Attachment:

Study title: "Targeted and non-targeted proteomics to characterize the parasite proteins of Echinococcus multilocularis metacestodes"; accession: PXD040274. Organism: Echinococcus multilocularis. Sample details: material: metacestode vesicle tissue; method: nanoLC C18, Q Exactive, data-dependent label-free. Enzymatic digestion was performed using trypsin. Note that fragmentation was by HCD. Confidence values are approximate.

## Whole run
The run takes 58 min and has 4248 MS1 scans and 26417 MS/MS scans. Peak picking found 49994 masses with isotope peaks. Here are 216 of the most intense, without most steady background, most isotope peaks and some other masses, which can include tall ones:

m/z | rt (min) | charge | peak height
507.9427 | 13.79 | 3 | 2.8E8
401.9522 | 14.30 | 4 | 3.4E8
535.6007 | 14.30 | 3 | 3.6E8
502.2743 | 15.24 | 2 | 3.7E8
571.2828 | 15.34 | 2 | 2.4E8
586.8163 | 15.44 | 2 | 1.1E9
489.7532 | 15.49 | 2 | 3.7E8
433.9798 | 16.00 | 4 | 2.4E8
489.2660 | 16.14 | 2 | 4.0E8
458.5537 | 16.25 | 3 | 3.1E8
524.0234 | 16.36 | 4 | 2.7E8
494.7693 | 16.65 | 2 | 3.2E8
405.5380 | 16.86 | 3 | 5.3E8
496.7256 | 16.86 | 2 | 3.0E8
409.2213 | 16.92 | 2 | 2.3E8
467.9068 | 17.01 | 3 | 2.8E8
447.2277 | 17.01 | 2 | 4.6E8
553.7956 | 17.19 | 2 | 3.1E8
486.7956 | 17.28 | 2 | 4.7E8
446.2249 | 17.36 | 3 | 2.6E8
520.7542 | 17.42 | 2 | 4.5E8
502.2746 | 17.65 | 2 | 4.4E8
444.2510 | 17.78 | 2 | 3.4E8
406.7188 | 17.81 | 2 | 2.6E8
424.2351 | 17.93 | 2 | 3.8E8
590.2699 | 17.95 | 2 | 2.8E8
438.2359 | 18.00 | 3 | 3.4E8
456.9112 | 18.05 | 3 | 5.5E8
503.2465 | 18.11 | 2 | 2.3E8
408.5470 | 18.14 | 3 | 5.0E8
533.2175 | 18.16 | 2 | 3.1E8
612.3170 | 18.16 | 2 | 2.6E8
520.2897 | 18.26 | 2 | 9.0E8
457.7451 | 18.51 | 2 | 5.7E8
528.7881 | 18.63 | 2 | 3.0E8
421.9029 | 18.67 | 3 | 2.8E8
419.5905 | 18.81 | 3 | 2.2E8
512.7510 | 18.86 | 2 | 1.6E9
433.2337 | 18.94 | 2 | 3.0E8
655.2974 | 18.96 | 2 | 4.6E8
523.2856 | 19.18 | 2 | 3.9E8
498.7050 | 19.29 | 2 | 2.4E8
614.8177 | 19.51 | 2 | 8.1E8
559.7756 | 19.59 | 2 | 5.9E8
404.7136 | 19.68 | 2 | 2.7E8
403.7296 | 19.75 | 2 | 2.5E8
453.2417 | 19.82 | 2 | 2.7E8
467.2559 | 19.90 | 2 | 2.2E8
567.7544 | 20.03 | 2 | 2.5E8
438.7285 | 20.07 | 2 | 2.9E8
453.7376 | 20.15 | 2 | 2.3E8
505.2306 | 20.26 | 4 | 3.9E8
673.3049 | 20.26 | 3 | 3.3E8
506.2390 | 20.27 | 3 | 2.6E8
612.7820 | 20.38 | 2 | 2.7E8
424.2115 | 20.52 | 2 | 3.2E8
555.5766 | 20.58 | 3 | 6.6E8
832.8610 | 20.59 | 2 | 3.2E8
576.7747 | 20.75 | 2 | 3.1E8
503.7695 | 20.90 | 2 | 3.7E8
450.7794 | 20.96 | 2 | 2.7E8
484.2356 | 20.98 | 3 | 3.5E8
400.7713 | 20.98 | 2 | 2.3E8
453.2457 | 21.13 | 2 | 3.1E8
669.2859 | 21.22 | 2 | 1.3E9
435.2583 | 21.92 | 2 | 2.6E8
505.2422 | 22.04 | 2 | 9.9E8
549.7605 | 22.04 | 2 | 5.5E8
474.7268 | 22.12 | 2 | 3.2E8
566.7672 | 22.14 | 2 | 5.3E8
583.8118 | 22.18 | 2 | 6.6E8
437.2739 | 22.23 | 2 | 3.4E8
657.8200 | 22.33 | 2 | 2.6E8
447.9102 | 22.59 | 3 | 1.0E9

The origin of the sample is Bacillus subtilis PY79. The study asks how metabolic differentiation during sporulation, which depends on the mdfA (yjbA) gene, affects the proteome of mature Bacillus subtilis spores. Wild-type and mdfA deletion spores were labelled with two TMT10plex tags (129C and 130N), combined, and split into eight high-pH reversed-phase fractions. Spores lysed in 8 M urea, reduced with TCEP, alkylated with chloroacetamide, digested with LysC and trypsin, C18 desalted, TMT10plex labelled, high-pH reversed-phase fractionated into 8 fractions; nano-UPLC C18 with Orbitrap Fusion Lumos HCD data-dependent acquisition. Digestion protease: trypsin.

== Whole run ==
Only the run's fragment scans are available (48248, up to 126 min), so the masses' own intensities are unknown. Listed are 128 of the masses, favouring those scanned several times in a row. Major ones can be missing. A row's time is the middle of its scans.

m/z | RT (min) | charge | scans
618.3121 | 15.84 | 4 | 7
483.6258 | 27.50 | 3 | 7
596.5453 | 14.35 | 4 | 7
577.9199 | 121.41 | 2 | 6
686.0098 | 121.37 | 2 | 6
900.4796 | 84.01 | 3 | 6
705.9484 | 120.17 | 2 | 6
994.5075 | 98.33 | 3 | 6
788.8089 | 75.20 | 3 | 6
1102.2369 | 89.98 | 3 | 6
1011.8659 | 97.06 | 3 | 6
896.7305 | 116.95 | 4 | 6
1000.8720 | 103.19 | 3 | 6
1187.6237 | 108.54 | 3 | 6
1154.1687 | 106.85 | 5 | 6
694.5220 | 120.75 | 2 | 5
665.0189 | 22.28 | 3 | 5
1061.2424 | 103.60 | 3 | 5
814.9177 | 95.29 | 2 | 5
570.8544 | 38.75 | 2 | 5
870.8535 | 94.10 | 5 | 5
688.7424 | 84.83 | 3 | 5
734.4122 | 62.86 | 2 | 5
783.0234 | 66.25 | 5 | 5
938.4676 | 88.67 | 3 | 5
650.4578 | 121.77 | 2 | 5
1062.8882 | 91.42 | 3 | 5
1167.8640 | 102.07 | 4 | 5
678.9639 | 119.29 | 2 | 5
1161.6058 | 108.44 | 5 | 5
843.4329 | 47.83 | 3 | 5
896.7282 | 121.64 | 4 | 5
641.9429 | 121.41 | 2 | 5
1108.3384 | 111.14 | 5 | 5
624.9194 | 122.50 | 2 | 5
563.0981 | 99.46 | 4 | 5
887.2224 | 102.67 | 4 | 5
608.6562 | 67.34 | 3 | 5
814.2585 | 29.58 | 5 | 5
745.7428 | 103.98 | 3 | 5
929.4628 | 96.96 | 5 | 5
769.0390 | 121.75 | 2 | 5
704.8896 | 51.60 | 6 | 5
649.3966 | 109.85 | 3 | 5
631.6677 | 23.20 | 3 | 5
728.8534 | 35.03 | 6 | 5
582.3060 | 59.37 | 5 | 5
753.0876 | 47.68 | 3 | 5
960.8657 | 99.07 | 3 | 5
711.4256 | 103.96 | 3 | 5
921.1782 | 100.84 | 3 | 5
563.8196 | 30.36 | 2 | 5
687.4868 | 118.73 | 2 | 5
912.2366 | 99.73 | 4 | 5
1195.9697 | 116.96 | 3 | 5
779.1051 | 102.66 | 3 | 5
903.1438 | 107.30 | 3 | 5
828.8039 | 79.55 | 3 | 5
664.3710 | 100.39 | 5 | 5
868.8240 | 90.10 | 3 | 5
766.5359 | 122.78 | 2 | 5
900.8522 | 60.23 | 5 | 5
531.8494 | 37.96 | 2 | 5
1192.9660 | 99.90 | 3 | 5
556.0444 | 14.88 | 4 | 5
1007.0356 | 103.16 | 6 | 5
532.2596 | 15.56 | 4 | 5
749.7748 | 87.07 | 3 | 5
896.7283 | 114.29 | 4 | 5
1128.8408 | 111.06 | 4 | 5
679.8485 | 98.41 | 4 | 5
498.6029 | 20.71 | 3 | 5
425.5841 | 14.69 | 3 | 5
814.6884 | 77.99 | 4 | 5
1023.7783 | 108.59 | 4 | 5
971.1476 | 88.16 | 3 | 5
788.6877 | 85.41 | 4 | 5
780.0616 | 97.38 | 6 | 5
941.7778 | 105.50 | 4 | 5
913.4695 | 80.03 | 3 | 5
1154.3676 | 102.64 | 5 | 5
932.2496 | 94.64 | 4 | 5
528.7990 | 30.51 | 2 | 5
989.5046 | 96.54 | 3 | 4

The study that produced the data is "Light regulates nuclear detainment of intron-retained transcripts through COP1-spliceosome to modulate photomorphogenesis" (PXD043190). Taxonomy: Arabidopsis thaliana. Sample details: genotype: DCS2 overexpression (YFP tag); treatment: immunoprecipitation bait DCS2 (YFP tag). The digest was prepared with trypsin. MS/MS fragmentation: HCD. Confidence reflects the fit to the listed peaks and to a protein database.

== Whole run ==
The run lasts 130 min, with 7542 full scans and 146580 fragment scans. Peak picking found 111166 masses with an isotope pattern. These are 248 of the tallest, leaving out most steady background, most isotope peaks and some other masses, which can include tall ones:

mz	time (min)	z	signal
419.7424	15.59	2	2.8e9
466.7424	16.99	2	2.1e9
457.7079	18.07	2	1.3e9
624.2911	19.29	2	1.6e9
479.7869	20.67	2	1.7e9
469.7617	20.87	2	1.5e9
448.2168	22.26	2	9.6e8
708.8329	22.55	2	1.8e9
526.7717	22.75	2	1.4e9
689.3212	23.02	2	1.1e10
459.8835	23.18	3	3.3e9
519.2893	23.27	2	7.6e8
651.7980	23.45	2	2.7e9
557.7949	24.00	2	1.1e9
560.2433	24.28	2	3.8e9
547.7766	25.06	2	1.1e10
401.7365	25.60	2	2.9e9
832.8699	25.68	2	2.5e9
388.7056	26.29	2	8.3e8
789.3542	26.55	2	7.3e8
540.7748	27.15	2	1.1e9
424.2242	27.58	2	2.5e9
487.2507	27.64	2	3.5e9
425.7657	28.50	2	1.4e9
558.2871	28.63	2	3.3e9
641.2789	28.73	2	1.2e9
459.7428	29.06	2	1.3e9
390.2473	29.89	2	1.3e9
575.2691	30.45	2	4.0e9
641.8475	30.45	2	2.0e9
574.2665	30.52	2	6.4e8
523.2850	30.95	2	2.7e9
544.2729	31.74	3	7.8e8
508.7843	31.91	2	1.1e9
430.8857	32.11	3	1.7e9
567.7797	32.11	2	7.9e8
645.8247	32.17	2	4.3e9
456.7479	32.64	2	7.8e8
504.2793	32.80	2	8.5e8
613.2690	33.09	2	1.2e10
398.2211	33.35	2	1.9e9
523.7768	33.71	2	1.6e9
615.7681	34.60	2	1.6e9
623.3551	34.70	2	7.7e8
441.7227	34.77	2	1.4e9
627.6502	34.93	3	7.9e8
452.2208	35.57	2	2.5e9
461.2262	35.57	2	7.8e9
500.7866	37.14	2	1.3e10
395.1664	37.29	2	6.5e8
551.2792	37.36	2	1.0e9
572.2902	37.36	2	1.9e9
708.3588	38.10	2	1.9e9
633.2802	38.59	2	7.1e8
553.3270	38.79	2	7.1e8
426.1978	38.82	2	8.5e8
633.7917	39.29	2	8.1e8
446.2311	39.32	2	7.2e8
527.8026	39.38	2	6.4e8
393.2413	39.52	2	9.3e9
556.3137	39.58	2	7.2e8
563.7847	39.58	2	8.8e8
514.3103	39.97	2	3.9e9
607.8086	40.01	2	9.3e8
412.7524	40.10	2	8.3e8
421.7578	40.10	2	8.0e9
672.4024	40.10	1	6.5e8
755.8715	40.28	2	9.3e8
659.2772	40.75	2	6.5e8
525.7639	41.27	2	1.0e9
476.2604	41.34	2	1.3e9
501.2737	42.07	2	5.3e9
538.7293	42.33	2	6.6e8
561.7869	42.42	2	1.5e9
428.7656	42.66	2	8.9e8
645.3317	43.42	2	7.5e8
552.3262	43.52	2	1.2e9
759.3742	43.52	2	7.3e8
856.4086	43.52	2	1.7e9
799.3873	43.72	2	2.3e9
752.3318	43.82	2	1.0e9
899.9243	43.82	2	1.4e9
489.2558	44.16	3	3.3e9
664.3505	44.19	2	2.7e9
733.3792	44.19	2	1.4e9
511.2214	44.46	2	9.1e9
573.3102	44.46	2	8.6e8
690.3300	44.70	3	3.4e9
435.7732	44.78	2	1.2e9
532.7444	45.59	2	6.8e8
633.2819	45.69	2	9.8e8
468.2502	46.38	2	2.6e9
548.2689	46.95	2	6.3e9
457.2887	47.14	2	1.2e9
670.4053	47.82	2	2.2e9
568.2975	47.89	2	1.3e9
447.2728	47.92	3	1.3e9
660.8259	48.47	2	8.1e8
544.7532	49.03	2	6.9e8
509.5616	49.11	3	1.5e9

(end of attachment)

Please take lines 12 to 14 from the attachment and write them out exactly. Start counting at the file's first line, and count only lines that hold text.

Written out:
433.9798 | 16.00 | 4 | 2.4E8
489.2660 | 16.14 | 2 | 4.0E8
458.5537 | 16.25 | 3 | 3.1E8